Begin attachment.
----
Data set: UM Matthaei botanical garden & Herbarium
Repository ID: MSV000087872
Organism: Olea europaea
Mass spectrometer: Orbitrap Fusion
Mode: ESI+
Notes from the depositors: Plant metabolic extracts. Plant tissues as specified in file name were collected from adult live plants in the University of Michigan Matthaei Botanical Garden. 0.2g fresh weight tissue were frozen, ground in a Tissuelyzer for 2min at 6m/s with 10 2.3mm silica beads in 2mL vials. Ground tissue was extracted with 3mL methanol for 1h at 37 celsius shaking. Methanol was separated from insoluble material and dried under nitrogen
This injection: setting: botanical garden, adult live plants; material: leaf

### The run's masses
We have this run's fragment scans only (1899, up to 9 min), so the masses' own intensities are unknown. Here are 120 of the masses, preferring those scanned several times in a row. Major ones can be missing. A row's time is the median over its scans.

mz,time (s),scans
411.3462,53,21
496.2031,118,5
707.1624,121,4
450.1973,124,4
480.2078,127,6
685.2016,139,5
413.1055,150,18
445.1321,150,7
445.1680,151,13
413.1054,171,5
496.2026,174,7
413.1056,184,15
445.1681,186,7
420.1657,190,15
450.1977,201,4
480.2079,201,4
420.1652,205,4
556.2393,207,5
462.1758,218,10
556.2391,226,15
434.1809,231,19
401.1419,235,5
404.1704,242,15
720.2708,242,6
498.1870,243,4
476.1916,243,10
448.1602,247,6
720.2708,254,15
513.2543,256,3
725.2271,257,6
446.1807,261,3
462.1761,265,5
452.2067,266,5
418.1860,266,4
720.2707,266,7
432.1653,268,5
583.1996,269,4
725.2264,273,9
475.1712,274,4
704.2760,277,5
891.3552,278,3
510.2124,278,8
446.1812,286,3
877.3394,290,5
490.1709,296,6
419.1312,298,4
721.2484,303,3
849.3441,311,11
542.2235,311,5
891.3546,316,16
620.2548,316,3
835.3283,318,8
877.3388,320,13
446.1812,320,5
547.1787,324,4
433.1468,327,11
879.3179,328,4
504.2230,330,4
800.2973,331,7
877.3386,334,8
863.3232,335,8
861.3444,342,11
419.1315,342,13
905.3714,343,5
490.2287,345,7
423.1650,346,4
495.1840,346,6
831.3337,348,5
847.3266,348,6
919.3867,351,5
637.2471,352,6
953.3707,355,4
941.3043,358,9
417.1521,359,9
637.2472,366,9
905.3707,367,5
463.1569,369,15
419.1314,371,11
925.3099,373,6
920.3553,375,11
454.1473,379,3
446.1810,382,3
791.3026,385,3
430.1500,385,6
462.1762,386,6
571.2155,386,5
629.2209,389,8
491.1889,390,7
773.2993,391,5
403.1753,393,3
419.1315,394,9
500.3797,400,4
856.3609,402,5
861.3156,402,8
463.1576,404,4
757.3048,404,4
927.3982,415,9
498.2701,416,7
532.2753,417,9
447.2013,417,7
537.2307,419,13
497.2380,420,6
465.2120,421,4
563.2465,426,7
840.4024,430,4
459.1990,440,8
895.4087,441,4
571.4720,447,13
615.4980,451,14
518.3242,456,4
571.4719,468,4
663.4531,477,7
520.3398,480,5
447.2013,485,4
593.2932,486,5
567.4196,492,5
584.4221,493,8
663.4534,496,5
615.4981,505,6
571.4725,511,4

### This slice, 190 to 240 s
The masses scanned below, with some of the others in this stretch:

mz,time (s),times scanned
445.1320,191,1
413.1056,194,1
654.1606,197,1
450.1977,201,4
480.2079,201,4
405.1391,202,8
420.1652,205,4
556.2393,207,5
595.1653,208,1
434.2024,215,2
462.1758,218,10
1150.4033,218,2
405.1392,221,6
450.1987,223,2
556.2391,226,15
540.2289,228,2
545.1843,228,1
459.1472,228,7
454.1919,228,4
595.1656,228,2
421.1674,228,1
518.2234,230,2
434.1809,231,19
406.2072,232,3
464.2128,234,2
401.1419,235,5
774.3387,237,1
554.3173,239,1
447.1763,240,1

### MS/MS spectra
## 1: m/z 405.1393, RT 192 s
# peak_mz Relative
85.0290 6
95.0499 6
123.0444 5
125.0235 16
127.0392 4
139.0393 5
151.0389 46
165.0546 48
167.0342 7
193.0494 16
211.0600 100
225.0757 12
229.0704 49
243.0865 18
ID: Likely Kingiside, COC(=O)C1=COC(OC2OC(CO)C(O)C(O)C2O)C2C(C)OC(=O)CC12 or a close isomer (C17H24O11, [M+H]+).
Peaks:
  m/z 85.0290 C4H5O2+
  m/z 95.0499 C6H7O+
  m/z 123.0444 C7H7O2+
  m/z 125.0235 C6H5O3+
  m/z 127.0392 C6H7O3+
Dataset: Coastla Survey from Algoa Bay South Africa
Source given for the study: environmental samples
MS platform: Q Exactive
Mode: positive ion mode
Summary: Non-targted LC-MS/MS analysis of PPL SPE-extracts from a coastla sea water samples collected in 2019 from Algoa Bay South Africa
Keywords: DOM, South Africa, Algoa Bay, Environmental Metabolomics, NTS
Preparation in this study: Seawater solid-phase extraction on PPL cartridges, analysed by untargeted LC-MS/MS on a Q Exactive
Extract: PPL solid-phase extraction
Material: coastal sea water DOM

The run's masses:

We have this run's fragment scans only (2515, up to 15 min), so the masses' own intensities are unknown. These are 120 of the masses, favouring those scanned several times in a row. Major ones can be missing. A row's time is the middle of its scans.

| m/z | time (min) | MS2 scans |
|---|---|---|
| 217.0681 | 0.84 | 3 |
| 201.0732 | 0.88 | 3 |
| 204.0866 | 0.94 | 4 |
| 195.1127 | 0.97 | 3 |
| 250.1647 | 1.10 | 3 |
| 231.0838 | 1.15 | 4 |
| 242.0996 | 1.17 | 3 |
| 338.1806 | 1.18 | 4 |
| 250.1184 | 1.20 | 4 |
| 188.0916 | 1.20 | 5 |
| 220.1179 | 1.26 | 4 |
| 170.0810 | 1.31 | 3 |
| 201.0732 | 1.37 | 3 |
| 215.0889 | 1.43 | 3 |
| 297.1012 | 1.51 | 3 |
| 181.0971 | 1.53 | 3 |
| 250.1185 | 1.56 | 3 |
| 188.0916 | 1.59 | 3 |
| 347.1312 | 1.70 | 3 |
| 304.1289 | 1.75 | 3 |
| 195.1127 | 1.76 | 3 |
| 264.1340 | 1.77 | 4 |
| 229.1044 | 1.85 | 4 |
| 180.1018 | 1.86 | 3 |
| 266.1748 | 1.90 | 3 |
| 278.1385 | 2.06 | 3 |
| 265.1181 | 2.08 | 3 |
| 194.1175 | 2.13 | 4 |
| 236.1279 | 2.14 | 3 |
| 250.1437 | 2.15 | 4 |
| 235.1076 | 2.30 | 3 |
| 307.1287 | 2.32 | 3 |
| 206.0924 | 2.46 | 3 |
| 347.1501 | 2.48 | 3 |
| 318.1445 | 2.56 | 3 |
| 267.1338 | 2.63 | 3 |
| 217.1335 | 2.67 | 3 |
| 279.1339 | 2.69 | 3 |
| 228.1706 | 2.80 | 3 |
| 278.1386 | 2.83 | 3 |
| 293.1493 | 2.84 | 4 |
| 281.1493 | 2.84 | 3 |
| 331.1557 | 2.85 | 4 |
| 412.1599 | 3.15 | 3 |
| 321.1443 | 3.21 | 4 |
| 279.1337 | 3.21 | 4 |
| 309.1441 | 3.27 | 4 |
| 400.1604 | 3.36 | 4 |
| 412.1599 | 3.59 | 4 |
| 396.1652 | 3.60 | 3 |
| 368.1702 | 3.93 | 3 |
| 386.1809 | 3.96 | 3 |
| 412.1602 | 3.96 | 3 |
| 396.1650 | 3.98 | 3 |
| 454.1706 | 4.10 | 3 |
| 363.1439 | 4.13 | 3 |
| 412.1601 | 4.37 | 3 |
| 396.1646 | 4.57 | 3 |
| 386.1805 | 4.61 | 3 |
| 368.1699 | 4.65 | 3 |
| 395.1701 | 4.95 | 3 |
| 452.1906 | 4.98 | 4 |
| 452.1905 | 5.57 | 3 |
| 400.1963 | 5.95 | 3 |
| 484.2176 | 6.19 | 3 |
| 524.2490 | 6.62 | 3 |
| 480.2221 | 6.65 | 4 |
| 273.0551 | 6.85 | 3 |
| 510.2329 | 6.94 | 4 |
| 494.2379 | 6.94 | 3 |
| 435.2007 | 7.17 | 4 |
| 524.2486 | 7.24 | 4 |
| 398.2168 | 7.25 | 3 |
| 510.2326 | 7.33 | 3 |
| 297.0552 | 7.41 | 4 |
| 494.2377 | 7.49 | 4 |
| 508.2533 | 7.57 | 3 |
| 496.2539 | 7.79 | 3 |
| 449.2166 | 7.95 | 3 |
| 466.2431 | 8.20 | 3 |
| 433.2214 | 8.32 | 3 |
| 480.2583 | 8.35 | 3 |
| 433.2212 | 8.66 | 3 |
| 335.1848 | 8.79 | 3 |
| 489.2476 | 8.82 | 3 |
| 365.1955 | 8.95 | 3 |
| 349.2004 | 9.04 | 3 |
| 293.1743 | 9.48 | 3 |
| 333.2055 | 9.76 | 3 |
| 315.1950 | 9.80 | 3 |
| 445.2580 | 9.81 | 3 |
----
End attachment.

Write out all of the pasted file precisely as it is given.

Data set: UM Matthaei botanical garden & Herbarium
Repository ID: MSV000087872
Organism: Olea europaea
Mass spectrometer: Orbitrap Fusion
Mode: ESI+
Notes from the depositors: Plant metabolic extracts. Plant tissues as specified in file name were collected from adult live plants in the University of Michigan Matthaei Botanical Garden. 0.2g fresh weight tissue were frozen, ground in a Tissuelyzer for 2min at 6m/s with 10 2.3mm silica beads in 2mL vials. Ground tissue was extracted with 3mL methanol for 1h at 37 celsius shaking. Methanol was separated from insoluble material and dried under nitrogen
This injection: setting: botanical garden, adult live plants; material: leaf

### The run's masses
We have this run's fragment scans only (1899, up to 9 min), so the masses' own intensities are unknown. Here are 120 of the masses, preferring those scanned several times in a row. Major ones can be missing. A row's time is the median over its scans.

mz,time (s),scans
411.3462,53,21
496.2031,118,5
707.1624,121,4
450.1973,124,4
480.2078,127,6
685.2016,139,5
413.1055,150,18
445.1321,150,7
445.1680,151,13
413.1054,171,5
496.2026,174,7
413.1056,184,15
445.1681,186,7
420.1657,190,15
450.1977,201,4
480.2079,201,4
420.1652,205,4
556.2393,207,5
462.1758,218,10
556.2391,226,15
434.1809,231,19
401.1419,235,5
404.1704,242,15
720.2708,242,6
498.1870,243,4
476.1916,243,10
448.1602,247,6
720.2708,254,15
513.2543,256,3
725.2271,257,6
446.1807,261,3
462.1761,265,5
452.2067,266,5
418.1860,266,4
720.2707,266,7
432.1653,268,5
583.1996,269,4
725.2264,273,9
475.1712,274,4
704.2760,277,5
891.3552,278,3
510.2124,278,8
446.1812,286,3
877.3394,290,5
490.1709,296,6
419.1312,298,4
721.2484,303,3
849.3441,311,11
542.2235,311,5
891.3546,316,16
620.2548,316,3
835.3283,318,8
877.3388,320,13
446.1812,320,5
547.1787,324,4
433.1468,327,11
879.3179,328,4
504.2230,330,4
800.2973,331,7
877.3386,334,8
863.3232,335,8
861.3444,342,11
419.1315,342,13
905.3714,343,5
490.2287,345,7
423.1650,346,4
495.1840,346,6
831.3337,348,5
847.3266,348,6
919.3867,351,5
637.2471,352,6
953.3707,355,4
941.3043,358,9
417.1521,359,9
637.2472,366,9
905.3707,367,5
463.1569,369,15
419.1314,371,11
925.3099,373,6
920.3553,375,11
454.1473,379,3
446.1810,382,3
791.3026,385,3
430.1500,385,6
462.1762,386,6
571.2155,386,5
629.2209,389,8
491.1889,390,7
773.2993,391,5
403.1753,393,3
419.1315,394,9
500.3797,400,4
856.3609,402,5
861.3156,402,8
463.1576,404,4
757.3048,404,4
927.3982,415,9
498.2701,416,7
532.2753,417,9
447.2013,417,7
537.2307,419,13
497.2380,420,6
465.2120,421,4
563.2465,426,7
840.4024,430,4
459.1990,440,8
895.4087,441,4
571.4720,447,13
615.4980,451,14
518.3242,456,4
571.4719,468,4
663.4531,477,7
520.3398,480,5
447.2013,485,4
593.2932,486,5
567.4196,492,5
584.4221,493,8
663.4534,496,5
615.4981,505,6
571.4725,511,4

### This slice, 190 to 240 s
The masses scanned below, with some of the others in this stretch:

mz,time (s),times scanned
445.1320,191,1
413.1056,194,1
654.1606,197,1
450.1977,201,4
480.2079,201,4
405.1391,202,8
420.1652,205,4
556.2393,207,5
595.1653,208,1
434.2024,215,2
462.1758,218,10
1150.4033,218,2
405.1392,221,6
450.1987,223,2
556.2391,226,15
540.2289,228,2
545.1843,228,1
459.1472,228,7
454.1919,228,4
595.1656,228,2
421.1674,228,1
518.2234,230,2
434.1809,231,19
406.2072,232,3
464.2128,234,2
401.1419,235,5
774.3387,237,1
554.3173,239,1
447.1763,240,1

### MS/MS spectra
## 1: m/z 405.1393, RT 192 s
# peak_mz Relative
85.0290 6
95.0499 6
123.0444 5
125.0235 16
127.0392 4
139.0393 5
151.0389 46
165.0546 48
167.0342 7
193.0494 16
211.0600 100
225.0757 12
229.0704 49
243.0865 18
ID: Likely Kingiside, COC(=O)C1=COC(OC2OC(CO)C(O)C(O)C2O)C2C(C)OC(=O)CC12 or a close isomer (C17H24O11, [M+H]+).
Peaks:
  m/z 85.0290 C4H5O2+
  m/z 95.0499 C6H7O+
  m/z 123.0444 C7H7O2+
  m/z 125.0235 C6H5O3+
  m/z 127.0392 C6H7O3+
Dataset: Coastla Survey from Algoa Bay South Africa
Source given for the study: environmental samples
MS platform: Q Exactive
Mode: positive ion mode
Summary: Non-targted LC-MS/MS analysis of PPL SPE-extracts from a coastla sea water samples collected in 2019 from Algoa Bay South Africa
Keywords: DOM, South Africa, Algoa Bay, Environmental Metabolomics, NTS
Preparation in this study: Seawater solid-phase extraction on PPL cartridges, analysed by untargeted LC-MS/MS on a Q Exactive
Extract: PPL solid-phase extraction
Material: coastal sea water DOM

The run's masses:

We have this run's fragment scans only (2515, up to 15 min), so the masses' own intensities are unknown. These are 120 of the masses, favouring those scanned several times in a row. Major ones can be missing. A row's time is the middle of its scans.

| m/z | time (min) | MS2 scans |
|---|---|---|
| 217.0681 | 0.84 | 3 |
| 201.0732 | 0.88 | 3 |
| 204.0866 | 0.94 | 4 |
| 195.1127 | 0.97 | 3 |
| 250.1647 | 1.10 | 3 |
| 231.0838 | 1.15 | 4 |
| 242.0996 | 1.17 | 3 |
| 338.1806 | 1.18 | 4 |
| 250.1184 | 1.20 | 4 |
| 188.0916 | 1.20 | 5 |
| 220.1179 | 1.26 | 4 |
| 170.0810 | 1.31 | 3 |
| 201.0732 | 1.37 | 3 |
| 215.0889 | 1.43 | 3 |
| 297.1012 | 1.51 | 3 |
| 181.0971 | 1.53 | 3 |
| 250.1185 | 1.56 | 3 |
| 188.0916 | 1.59 | 3 |
| 347.1312 | 1.70 | 3 |
| 304.1289 | 1.75 | 3 |
| 195.1127 | 1.76 | 3 |
| 264.1340 | 1.77 | 4 |
| 229.1044 | 1.85 | 4 |
| 180.1018 | 1.86 | 3 |
| 266.1748 | 1.90 | 3 |
| 278.1385 | 2.06 | 3 |
| 265.1181 | 2.08 | 3 |
| 194.1175 | 2.13 | 4 |
| 236.1279 | 2.14 | 3 |
| 250.1437 | 2.15 | 4 |
| 235.1076 | 2.30 | 3 |
| 307.1287 | 2.32 | 3 |
| 206.0924 | 2.46 | 3 |
| 347.1501 | 2.48 | 3 |
| 318.1445 | 2.56 | 3 |
| 267.1338 | 2.63 | 3 |
| 217.1335 | 2.67 | 3 |
| 279.1339 | 2.69 | 3 |
| 228.1706 | 2.80 | 3 |
| 278.1386 | 2.83 | 3 |
| 293.1493 | 2.84 | 4 |
| 281.1493 | 2.84 | 3 |
| 331.1557 | 2.85 | 4 |
| 412.1599 | 3.15 | 3 |
| 321.1443 | 3.21 | 4 |
| 279.1337 | 3.21 | 4 |
| 309.1441 | 3.27 | 4 |
| 400.1604 | 3.36 | 4 |
| 412.1599 | 3.59 | 4 |
| 396.1652 | 3.60 | 3 |
| 368.1702 | 3.93 | 3 |
| 386.1809 | 3.96 | 3 |
| 412.1602 | 3.96 | 3 |
| 396.1650 | 3.98 | 3 |
| 454.1706 | 4.10 | 3 |
| 363.1439 | 4.13 | 3 |
| 412.1601 | 4.37 | 3 |
| 396.1646 | 4.57 | 3 |
| 386.1805 | 4.61 | 3 |
| 368.1699 | 4.65 | 3 |
| 395.1701 | 4.95 | 3 |
| 452.1906 | 4.98 | 4 |
| 452.1905 | 5.57 | 3 |
| 400.1963 | 5.95 | 3 |
| 484.2176 | 6.19 | 3 |
| 524.2490 | 6.62 | 3 |
| 480.2221 | 6.65 | 4 |
| 273.0551 | 6.85 | 3 |
| 510.2329 | 6.94 | 4 |
| 494.2379 | 6.94 | 3 |
| 435.2007 | 7.17 | 4 |
| 524.2486 | 7.24 | 4 |
| 398.2168 | 7.25 | 3 |
| 510.2326 | 7.33 | 3 |
| 297.0552 | 7.41 | 4 |
| 494.2377 | 7.49 | 4 |
| 508.2533 | 7.57 | 3 |
| 496.2539 | 7.79 | 3 |
| 449.2166 | 7.95 | 3 |
| 466.2431 | 8.20 | 3 |
| 433.2214 | 8.32 | 3 |
| 480.2583 | 8.35 | 3 |
| 433.2212 | 8.66 | 3 |
| 335.1848 | 8.79 | 3 |
| 489.2476 | 8.82 | 3 |
| 365.1955 | 8.95 | 3 |
| 349.2004 | 9.04 | 3 |
| 293.1743 | 9.48 | 3 |
| 333.2055 | 9.76 | 3 |
| 315.1950 | 9.80 | 3 |
| 445.2580 | 9.81 | 3 |